In the course of his work, Radica received intelligence information from American, British, and Soviet-sponsored agencies, as well as from official Yugoslav sources. The reports, which were culled from monitored media in occupied Europe and Yugoslavia, concern the course of the war and resistance in Yugoslavia, and the general political situation in the country.
The clippings files are composed primarily of articles from the mainstream American media —The New York Times,New York Herald Tribune,Christian Science Monitor— but include some emigrant press news and commentaries as well, especially from the newspaperHrvatski Svijetof New York. The clippings are arranged chronologically, though a handful of folders contain material grouped topically
Language of Materials
The papers are in Serbo-Croatian and English.
Conditions Governing Access
The entire collection is available on microfilm. Patrons must use HM 222 instead of the originals.
Existence and Location of Copies
Entire collection is also available on microfilm (26,057 frames on 22 reels, 35mm.) from Manuscripts and Archives, Yale University Library, at cost. Order no. HM222.
Conditions Governing Use
Copyright status for collection materials is unknown. Transmission or reproduction of materials protected by U.S. Copyright Law (Title 17, U.S.C.) beyond that allowed by fair use requires the written permission of the copyright owners. Works not in the public domain cannot be commercially exploited without permission of the copyright owners. Responsibility for any use rests exclusively with the user.
Immediate Source of Acquisition
Gift of Bogdan Radica to the Slavic and East European Collection, Yale University Library, ca. 1988, and subsequently transferred to the Manuscripts and Archives Department, 1990.
Arranged in three series: I. Official Communiques and Reports, 1940-1945. II. Topical Files, 1940-1986. III. Informational Files, 1939-1945.
5.75 Linear Feet (15 boxes)
The papers consist of official reports, correspondence, subject files, extensive clippings, writings, and printed matter which document Bogdan Radica's work as a press officer in the Yugoslav Legation in Washington, D.C. and the Yugoslav Information Center in New York during World War II. The papers highlight Radica's efforts to inform his government of American press (including the emigre press) coverage of affairs in Yugoslavia and the Balkans, his propagandistic work in support of governmental policies, and his contacts with the Croat, Slovene, and Serb communities in the United States. The papers also illustrate Radica's personal and professional interests in postwar Yugoslavia, including the political activities of the various exile communities.
Biographical / Historical
Bogdan Radica* was born in Split, an Adriatic port town in the Habsburg province of Dalmatia (Croatia) on August 26, 1904. He was educated at universities in Ljubljana (Slovenia), Florence, and Rome.
During the interwar period Radica was a member of Yugoslavia's itinerant intellectual elite. He was a journalist and essayist who found his themes mainly in European literature and culture. Radica wrote for many Yugoslav publications, and also contributed articles to newspapers and magazines in Italy, France, and Switzerland. He was a correspondent for Obzor, a leading Zagreb daily newspaper, and wrote for the journals Nova Evropa, also published in the Croatian capital, and Srpski knji evni glasnik of Belgrade.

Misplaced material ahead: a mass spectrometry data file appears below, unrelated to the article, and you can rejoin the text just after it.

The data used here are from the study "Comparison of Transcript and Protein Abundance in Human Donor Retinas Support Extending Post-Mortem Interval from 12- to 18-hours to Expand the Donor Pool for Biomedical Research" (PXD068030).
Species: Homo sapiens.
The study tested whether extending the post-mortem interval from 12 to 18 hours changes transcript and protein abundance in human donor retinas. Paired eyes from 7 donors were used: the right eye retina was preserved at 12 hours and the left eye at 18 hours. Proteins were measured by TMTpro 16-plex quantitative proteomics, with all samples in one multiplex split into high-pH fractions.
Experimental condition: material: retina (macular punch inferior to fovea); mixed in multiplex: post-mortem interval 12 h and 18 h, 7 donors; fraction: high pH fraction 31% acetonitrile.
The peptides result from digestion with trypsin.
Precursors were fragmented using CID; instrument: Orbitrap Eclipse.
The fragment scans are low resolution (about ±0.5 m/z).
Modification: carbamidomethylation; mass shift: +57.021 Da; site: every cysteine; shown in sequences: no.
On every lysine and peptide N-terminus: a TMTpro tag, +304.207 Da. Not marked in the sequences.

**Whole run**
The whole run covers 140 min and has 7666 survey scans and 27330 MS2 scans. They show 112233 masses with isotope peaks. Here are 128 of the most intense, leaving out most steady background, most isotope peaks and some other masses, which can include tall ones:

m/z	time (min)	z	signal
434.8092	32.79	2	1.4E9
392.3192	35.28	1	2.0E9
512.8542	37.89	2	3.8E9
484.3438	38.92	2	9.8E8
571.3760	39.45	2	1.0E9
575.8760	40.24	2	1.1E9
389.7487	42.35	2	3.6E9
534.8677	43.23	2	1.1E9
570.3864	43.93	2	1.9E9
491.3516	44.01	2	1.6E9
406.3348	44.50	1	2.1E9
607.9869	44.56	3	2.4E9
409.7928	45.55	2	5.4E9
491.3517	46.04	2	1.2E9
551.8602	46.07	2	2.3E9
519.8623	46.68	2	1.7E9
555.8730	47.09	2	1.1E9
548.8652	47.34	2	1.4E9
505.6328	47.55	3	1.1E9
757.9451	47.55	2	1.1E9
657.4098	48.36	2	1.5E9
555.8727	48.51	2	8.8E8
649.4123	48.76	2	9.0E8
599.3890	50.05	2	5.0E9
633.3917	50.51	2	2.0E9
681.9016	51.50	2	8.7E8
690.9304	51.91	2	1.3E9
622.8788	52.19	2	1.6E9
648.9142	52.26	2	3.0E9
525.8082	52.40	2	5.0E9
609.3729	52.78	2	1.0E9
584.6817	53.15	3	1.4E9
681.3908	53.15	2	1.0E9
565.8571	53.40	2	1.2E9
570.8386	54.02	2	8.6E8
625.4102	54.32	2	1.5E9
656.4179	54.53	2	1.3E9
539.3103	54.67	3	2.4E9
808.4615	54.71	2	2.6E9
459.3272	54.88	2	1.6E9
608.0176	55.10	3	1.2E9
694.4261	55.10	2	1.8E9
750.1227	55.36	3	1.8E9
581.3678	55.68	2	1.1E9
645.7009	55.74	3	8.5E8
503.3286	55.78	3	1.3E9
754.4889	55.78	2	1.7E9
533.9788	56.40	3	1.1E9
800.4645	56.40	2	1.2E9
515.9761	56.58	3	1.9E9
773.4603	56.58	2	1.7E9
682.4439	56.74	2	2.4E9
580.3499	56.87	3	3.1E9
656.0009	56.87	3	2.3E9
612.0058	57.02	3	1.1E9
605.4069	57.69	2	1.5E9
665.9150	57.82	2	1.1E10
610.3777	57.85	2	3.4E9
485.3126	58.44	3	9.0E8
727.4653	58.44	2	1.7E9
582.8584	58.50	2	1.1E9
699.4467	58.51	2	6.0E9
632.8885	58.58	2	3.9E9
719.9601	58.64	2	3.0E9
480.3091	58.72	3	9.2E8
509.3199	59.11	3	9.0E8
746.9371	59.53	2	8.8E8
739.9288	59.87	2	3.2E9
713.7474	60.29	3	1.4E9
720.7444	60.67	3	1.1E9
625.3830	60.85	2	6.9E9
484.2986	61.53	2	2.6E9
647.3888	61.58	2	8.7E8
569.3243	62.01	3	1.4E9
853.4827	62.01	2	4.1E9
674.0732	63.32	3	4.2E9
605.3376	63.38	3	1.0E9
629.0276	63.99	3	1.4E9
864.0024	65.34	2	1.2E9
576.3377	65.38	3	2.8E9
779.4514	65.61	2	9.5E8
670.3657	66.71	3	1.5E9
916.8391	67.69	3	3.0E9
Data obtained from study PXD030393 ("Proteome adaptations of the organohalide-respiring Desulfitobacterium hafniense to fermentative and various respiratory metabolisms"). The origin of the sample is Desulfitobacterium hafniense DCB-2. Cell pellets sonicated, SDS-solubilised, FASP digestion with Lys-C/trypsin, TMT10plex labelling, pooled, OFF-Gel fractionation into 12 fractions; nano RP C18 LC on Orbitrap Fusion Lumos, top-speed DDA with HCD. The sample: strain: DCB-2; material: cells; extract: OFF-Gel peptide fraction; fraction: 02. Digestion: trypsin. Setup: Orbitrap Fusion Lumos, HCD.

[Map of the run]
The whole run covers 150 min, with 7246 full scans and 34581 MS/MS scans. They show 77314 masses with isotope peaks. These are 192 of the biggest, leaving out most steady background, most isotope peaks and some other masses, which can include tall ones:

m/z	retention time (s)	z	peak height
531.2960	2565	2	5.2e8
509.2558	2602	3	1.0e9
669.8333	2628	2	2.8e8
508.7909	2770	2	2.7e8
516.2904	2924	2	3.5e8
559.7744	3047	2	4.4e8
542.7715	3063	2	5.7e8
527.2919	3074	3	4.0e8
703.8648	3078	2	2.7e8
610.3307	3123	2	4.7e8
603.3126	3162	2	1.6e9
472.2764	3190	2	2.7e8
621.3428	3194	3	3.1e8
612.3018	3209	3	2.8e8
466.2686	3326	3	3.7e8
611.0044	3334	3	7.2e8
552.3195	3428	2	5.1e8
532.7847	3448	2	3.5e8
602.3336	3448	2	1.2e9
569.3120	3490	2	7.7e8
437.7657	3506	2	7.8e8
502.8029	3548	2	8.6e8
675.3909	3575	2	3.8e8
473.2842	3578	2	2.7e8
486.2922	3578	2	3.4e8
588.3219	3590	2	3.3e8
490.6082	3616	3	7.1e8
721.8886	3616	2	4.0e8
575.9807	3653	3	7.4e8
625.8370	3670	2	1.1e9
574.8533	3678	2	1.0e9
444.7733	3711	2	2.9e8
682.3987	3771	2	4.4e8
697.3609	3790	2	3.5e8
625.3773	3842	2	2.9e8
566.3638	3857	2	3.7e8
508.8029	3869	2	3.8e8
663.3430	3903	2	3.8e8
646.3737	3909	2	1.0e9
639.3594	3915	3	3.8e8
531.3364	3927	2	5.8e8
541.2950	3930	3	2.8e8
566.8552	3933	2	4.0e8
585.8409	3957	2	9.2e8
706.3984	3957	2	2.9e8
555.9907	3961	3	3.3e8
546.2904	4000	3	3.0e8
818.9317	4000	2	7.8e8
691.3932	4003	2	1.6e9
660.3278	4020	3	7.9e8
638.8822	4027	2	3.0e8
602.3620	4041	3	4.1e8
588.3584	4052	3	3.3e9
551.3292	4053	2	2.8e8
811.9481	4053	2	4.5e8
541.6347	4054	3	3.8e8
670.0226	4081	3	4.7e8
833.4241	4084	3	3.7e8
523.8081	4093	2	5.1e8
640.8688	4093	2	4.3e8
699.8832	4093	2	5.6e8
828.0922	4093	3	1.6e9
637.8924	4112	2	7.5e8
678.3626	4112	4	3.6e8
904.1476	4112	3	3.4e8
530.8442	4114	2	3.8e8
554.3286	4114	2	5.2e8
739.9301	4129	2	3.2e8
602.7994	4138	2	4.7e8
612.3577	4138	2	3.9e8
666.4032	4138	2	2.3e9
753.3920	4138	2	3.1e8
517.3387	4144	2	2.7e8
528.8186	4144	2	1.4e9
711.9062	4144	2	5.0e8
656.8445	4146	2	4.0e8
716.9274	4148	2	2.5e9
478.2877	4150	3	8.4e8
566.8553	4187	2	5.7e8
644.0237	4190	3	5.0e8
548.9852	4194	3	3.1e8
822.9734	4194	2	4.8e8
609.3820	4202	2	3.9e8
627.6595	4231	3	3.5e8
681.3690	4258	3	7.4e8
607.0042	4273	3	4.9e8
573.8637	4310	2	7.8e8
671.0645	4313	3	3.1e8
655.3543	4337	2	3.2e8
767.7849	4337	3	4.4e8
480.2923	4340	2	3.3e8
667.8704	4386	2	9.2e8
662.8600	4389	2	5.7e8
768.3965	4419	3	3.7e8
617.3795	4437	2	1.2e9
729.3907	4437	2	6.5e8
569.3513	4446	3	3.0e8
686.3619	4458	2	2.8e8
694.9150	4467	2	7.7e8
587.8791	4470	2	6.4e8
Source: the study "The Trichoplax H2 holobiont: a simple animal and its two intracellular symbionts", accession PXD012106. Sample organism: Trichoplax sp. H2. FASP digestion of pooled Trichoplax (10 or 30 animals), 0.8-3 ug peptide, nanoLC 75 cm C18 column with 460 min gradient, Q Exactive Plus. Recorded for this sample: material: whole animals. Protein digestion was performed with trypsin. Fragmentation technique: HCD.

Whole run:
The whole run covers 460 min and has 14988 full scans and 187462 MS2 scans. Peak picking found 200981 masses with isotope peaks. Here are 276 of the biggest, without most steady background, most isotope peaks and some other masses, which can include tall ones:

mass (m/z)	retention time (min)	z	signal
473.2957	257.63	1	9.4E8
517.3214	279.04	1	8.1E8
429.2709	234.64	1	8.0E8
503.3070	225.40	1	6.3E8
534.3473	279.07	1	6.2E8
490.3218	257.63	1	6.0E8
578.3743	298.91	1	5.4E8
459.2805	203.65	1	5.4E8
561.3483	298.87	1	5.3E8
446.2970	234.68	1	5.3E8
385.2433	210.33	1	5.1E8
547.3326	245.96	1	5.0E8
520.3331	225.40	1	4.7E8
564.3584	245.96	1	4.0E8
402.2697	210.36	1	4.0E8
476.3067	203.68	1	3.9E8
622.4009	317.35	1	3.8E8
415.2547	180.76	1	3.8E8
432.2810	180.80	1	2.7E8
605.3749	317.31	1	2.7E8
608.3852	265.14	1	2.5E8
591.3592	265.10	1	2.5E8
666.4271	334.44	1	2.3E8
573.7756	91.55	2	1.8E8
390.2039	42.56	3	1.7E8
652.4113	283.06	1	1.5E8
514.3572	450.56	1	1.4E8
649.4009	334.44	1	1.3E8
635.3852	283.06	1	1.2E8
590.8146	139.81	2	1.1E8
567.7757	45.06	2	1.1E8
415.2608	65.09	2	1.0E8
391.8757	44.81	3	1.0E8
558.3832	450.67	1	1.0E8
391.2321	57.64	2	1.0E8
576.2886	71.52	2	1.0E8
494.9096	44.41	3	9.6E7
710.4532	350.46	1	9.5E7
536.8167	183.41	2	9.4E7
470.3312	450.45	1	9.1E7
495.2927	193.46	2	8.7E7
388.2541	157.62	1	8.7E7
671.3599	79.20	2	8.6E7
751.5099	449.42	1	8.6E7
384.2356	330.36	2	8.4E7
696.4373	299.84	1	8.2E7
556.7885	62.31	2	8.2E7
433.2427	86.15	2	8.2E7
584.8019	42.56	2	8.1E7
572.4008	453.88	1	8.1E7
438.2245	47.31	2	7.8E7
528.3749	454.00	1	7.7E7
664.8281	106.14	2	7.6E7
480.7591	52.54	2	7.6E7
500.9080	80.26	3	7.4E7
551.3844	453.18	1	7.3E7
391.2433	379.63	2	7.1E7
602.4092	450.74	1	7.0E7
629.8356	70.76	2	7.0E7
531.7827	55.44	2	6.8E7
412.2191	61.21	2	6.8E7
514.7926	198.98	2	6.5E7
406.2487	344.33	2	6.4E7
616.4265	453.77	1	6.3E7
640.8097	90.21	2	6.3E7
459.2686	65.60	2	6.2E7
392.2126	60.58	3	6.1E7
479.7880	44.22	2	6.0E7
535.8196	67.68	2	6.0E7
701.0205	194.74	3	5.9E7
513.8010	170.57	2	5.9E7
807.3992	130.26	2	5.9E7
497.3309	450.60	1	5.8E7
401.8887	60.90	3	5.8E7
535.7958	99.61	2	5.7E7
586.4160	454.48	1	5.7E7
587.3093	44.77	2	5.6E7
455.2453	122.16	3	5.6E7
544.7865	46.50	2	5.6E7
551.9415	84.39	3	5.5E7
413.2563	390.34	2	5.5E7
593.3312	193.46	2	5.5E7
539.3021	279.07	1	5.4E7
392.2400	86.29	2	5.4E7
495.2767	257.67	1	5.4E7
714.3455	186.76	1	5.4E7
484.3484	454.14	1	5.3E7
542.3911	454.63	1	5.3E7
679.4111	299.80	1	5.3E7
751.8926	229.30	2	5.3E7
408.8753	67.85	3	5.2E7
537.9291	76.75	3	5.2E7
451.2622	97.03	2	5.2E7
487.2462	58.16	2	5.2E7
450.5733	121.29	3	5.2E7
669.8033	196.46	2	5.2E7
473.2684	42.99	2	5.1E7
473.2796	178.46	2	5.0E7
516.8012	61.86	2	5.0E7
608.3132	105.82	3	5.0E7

Radica served in the Kingdom of Yugoslavia's foreign service for over a decade before the Axis invasion of that country in 1941. In 1929 he was appointed correspondent for the official Yugoslav press agency Avala in Athens. The following year he entered the diplomatic corps and became the first press attaché at the Yugoslav Legation in the Greek capital, where he remained until 1935. While serving in Athens, Radica wrote about contemporary Greece for Yugoslav and Greek publications. He also participated in the founding of a journal devoted to Balkan affairs, titled Les Balkans.
In the succeeding five years, Bogdan Radica served as press officer attached to the Yugoslav delegation to the League of Nations in Geneva. During this time he also resumed his studies of nineteenth-century politics under the noted Italian historian Guglielmo Ferrero, an anti-fascist Italian émigré and a professor at the University of Geneva. In 1939, a book of interviews with his mentor, titled Conversazioni con Guglielmo Ferrero, was published in Lugano. That series of encounters was included in Radica's book, Agonija Evrope, in which he recounted his meetings with prominent European intellectuals of the interwar period - among whom were Benedetto Croce, André Gide, Maksim Gorky, Paul Valéry, Thomas Mann, and Carlo Sforza. The book was published in Belgrade in 1940.
Radica was appointed to a position in the Yugoslav government's central press bureau in Belgrade in June 1940, but was named chief of the Press Department of the Yugoslav Legation in Washington, D.C. before he could assume his duties in Belgrade. According to Radica, his original assignment was opposed by the German and Italian foreign ministries, who objected to his liberal political views and frequent associations with anti-fascist circles. Radica assumed the work of the legation's press section in Washington, D.C. in the autumn of 1940.